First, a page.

- Is not sufficiently creative and individual
- Which misses its target audience
- or which is shown where the promoted product is not on sale.
Of these three reasons, the first is the most important.
Often, the failure of promotional campaigns is blamed on the advertising agency. However, the client employing the agency can be equally at fault. often promotional campaigns fail because the specification provided to the agency is not clear in identifying the required brand message of the goals to be achieved. Often the fault is the quality of the brief, not the quality of the agency.
Brand propositions must be incisive. They cannot be bland. it is unlikely that even the most creative advertising agencies can transform a bland brief. A promotional brief that is full of statistics and has a dearth of actionable ideas is likely to fail.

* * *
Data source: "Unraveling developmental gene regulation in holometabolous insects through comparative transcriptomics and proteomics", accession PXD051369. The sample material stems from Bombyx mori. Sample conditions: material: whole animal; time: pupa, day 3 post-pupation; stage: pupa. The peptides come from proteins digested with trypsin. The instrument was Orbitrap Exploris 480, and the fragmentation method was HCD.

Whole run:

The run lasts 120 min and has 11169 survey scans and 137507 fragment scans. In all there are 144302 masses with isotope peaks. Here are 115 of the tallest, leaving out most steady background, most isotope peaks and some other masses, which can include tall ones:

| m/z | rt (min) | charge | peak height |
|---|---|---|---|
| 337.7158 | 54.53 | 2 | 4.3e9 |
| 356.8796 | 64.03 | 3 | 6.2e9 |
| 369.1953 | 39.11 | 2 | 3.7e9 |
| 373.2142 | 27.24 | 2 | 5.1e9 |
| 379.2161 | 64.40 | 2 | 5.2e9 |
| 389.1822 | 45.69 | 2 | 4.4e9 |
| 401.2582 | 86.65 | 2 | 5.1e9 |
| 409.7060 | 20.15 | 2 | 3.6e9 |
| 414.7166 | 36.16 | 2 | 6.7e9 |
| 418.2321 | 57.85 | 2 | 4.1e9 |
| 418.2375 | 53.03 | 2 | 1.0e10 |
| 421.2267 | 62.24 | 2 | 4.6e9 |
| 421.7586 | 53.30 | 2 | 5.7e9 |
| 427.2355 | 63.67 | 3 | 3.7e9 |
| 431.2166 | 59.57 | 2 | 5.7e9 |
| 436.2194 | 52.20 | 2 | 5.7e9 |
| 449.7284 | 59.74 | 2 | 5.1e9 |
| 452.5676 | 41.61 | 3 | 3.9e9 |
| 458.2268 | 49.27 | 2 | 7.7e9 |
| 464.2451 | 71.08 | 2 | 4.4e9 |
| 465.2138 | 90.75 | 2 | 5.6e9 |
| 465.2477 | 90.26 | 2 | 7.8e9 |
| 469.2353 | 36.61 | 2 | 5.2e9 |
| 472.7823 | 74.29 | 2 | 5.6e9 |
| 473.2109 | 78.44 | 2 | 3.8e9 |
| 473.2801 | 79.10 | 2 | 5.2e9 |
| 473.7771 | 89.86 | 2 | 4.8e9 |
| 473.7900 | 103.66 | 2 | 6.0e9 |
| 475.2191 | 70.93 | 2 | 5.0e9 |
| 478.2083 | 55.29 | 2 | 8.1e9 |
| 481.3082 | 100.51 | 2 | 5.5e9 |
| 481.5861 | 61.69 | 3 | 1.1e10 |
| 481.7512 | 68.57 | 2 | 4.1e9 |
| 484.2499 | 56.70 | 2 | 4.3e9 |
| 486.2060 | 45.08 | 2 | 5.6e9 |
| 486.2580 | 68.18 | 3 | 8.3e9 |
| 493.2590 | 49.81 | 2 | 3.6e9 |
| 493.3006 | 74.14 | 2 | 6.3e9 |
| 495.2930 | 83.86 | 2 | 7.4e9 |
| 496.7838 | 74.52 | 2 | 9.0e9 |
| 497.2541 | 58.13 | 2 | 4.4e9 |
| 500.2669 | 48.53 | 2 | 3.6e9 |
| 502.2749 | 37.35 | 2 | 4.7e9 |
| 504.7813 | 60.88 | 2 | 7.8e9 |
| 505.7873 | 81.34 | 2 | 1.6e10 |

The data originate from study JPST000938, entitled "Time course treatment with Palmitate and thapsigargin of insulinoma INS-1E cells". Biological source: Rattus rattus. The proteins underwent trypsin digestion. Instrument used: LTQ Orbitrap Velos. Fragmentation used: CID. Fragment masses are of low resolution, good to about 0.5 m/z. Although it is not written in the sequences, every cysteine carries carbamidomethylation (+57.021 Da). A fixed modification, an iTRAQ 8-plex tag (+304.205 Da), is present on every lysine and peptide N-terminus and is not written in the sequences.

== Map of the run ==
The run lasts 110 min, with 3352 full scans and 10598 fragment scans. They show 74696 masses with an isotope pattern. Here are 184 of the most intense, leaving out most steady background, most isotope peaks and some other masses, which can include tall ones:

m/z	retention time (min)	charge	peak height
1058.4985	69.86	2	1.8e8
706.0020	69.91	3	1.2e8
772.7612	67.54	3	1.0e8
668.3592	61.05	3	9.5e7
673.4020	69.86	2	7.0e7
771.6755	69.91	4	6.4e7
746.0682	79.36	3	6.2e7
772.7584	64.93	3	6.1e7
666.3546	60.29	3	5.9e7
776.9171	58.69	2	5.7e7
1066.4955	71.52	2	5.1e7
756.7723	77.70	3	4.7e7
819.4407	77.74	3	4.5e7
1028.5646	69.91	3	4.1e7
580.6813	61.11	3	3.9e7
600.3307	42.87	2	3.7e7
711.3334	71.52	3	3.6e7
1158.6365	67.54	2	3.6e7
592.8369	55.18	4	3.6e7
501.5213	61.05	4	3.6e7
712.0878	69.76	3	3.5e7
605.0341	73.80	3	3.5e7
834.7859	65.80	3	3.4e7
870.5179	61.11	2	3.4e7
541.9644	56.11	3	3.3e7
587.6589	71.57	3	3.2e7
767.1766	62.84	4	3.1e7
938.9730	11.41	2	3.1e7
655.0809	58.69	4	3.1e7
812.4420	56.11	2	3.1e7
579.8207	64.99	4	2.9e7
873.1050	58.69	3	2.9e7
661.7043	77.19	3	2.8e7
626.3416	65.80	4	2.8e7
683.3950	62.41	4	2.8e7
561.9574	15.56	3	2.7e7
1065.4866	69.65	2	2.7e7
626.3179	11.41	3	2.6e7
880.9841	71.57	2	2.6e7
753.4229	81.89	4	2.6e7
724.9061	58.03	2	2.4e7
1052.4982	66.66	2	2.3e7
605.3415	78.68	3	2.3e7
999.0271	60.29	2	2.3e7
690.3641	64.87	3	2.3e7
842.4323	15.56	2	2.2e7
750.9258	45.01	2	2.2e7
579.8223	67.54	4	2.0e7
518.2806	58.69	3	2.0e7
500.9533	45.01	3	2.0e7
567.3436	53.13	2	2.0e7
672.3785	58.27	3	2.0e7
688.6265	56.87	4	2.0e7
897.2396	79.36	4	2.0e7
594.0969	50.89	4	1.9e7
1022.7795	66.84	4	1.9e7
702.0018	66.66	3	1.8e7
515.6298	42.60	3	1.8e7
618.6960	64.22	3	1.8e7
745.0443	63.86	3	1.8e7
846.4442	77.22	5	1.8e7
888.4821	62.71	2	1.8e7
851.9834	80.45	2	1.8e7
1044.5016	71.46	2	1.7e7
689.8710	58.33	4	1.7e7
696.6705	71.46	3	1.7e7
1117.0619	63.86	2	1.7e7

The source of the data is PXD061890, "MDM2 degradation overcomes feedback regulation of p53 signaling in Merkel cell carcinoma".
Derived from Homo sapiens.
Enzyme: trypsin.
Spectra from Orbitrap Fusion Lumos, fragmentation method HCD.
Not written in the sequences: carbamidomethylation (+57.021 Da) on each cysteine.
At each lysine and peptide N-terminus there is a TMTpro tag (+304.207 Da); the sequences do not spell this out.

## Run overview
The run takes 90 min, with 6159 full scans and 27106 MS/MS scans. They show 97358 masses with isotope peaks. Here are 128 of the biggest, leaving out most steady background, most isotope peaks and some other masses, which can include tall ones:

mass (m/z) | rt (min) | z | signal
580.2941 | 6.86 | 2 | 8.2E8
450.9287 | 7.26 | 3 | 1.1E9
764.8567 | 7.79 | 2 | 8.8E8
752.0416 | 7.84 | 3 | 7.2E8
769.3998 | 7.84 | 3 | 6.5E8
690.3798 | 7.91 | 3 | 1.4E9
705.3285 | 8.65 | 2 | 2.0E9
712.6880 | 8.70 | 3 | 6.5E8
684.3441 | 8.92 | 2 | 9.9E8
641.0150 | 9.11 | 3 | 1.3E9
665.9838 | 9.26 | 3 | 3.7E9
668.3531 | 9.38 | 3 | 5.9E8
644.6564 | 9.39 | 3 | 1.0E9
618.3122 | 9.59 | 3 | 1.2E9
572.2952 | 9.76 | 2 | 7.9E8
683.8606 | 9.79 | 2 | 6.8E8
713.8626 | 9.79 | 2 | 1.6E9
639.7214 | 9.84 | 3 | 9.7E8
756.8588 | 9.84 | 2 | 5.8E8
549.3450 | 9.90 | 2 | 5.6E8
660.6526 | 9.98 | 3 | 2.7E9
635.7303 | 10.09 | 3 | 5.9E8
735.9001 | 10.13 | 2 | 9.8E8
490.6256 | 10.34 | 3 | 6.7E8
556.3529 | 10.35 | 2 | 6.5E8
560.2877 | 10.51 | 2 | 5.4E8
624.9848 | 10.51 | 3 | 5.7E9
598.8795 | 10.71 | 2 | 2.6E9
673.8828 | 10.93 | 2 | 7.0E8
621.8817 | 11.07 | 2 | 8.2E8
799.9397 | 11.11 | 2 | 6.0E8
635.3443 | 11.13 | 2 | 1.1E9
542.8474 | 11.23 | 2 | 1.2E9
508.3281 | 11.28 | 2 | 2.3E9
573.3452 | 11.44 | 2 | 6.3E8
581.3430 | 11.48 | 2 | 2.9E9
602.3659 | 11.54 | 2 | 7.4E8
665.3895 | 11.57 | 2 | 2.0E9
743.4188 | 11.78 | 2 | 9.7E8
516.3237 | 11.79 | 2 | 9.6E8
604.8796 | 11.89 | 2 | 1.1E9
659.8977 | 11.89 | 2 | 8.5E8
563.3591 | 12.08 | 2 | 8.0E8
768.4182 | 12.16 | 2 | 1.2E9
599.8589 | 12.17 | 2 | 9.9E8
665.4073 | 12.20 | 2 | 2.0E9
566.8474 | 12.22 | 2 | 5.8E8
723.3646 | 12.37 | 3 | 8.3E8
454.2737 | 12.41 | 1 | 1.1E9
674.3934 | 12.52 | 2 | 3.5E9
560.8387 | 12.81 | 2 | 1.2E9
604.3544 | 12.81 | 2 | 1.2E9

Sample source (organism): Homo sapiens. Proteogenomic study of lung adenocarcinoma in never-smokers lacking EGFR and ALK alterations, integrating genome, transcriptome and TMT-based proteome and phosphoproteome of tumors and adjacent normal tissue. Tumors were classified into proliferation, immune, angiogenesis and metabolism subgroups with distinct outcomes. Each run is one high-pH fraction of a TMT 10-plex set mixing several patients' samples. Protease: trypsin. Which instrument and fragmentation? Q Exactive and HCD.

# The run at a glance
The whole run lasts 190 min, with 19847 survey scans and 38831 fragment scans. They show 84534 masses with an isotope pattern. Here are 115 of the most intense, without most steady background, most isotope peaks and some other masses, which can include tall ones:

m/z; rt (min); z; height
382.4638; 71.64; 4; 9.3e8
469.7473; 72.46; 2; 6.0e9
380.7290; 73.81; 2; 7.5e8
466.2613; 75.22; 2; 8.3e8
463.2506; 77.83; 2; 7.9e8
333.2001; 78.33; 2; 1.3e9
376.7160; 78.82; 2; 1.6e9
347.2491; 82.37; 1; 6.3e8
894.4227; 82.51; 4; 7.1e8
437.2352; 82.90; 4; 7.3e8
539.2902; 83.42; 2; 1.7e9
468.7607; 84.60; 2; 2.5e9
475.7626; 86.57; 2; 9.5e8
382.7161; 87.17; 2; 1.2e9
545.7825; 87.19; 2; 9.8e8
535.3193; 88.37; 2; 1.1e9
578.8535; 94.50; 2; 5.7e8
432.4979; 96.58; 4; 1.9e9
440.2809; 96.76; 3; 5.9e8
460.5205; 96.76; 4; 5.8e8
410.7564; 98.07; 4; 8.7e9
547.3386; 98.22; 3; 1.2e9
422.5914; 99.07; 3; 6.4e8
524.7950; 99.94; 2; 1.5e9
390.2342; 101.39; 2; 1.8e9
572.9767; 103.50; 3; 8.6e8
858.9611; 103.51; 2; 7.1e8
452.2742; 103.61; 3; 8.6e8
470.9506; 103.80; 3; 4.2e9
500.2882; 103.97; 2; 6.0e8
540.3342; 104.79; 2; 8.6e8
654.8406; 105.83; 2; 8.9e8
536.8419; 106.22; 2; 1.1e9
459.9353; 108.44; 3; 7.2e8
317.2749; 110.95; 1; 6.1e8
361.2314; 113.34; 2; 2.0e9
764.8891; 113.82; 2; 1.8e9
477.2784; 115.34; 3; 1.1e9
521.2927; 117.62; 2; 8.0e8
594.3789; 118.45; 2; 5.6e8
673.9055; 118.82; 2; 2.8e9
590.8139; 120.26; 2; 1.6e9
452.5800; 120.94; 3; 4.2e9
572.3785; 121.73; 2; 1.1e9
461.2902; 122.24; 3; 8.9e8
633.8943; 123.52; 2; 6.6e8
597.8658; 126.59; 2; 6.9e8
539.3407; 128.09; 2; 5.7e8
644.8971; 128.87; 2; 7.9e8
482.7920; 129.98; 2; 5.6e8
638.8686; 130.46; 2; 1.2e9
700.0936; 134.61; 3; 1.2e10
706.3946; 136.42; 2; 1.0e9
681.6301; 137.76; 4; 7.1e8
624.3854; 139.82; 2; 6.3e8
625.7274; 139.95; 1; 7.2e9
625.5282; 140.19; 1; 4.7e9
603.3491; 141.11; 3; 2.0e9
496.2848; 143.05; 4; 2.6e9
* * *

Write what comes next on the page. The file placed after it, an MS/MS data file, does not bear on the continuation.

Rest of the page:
You must radicalise your advertising targets. Your brief shouldn’t just describe your target customers, it should reflect them. Your promotional messages should be given through radical characters not plain people. For many years Cillit Bang was advertised using a fictional character ‘Barry Scott’. Barry became as famous as the product. Many thought him to be a real person and not an actor playing a part. The Barry Scott character was carefully designed to reflect the ideal consumer of the brand and to exaggerate defined characteristics.
After using the character for many years, Barry was dropped from Cillit Bang’s advertising and there was a distinct fall in sales. So much so, the character was brought back and once again fronts their advertising.
Creative and radicalised promotions are difficult for brands which consumers have known all their lives. Oxo has recently reverted to having a OXO family, a promotional strategy it first used in the 1970s. However some mature and established brands do manage to present radicalised messages. One need only think of the Cadbury Dairy Milk promotion with the drumming gorilla.
If you are looking to promote a brand over the long-term or to reinvigorate a mature brand, it is important to present a radicalised message and the development of a comprehensive brand charter.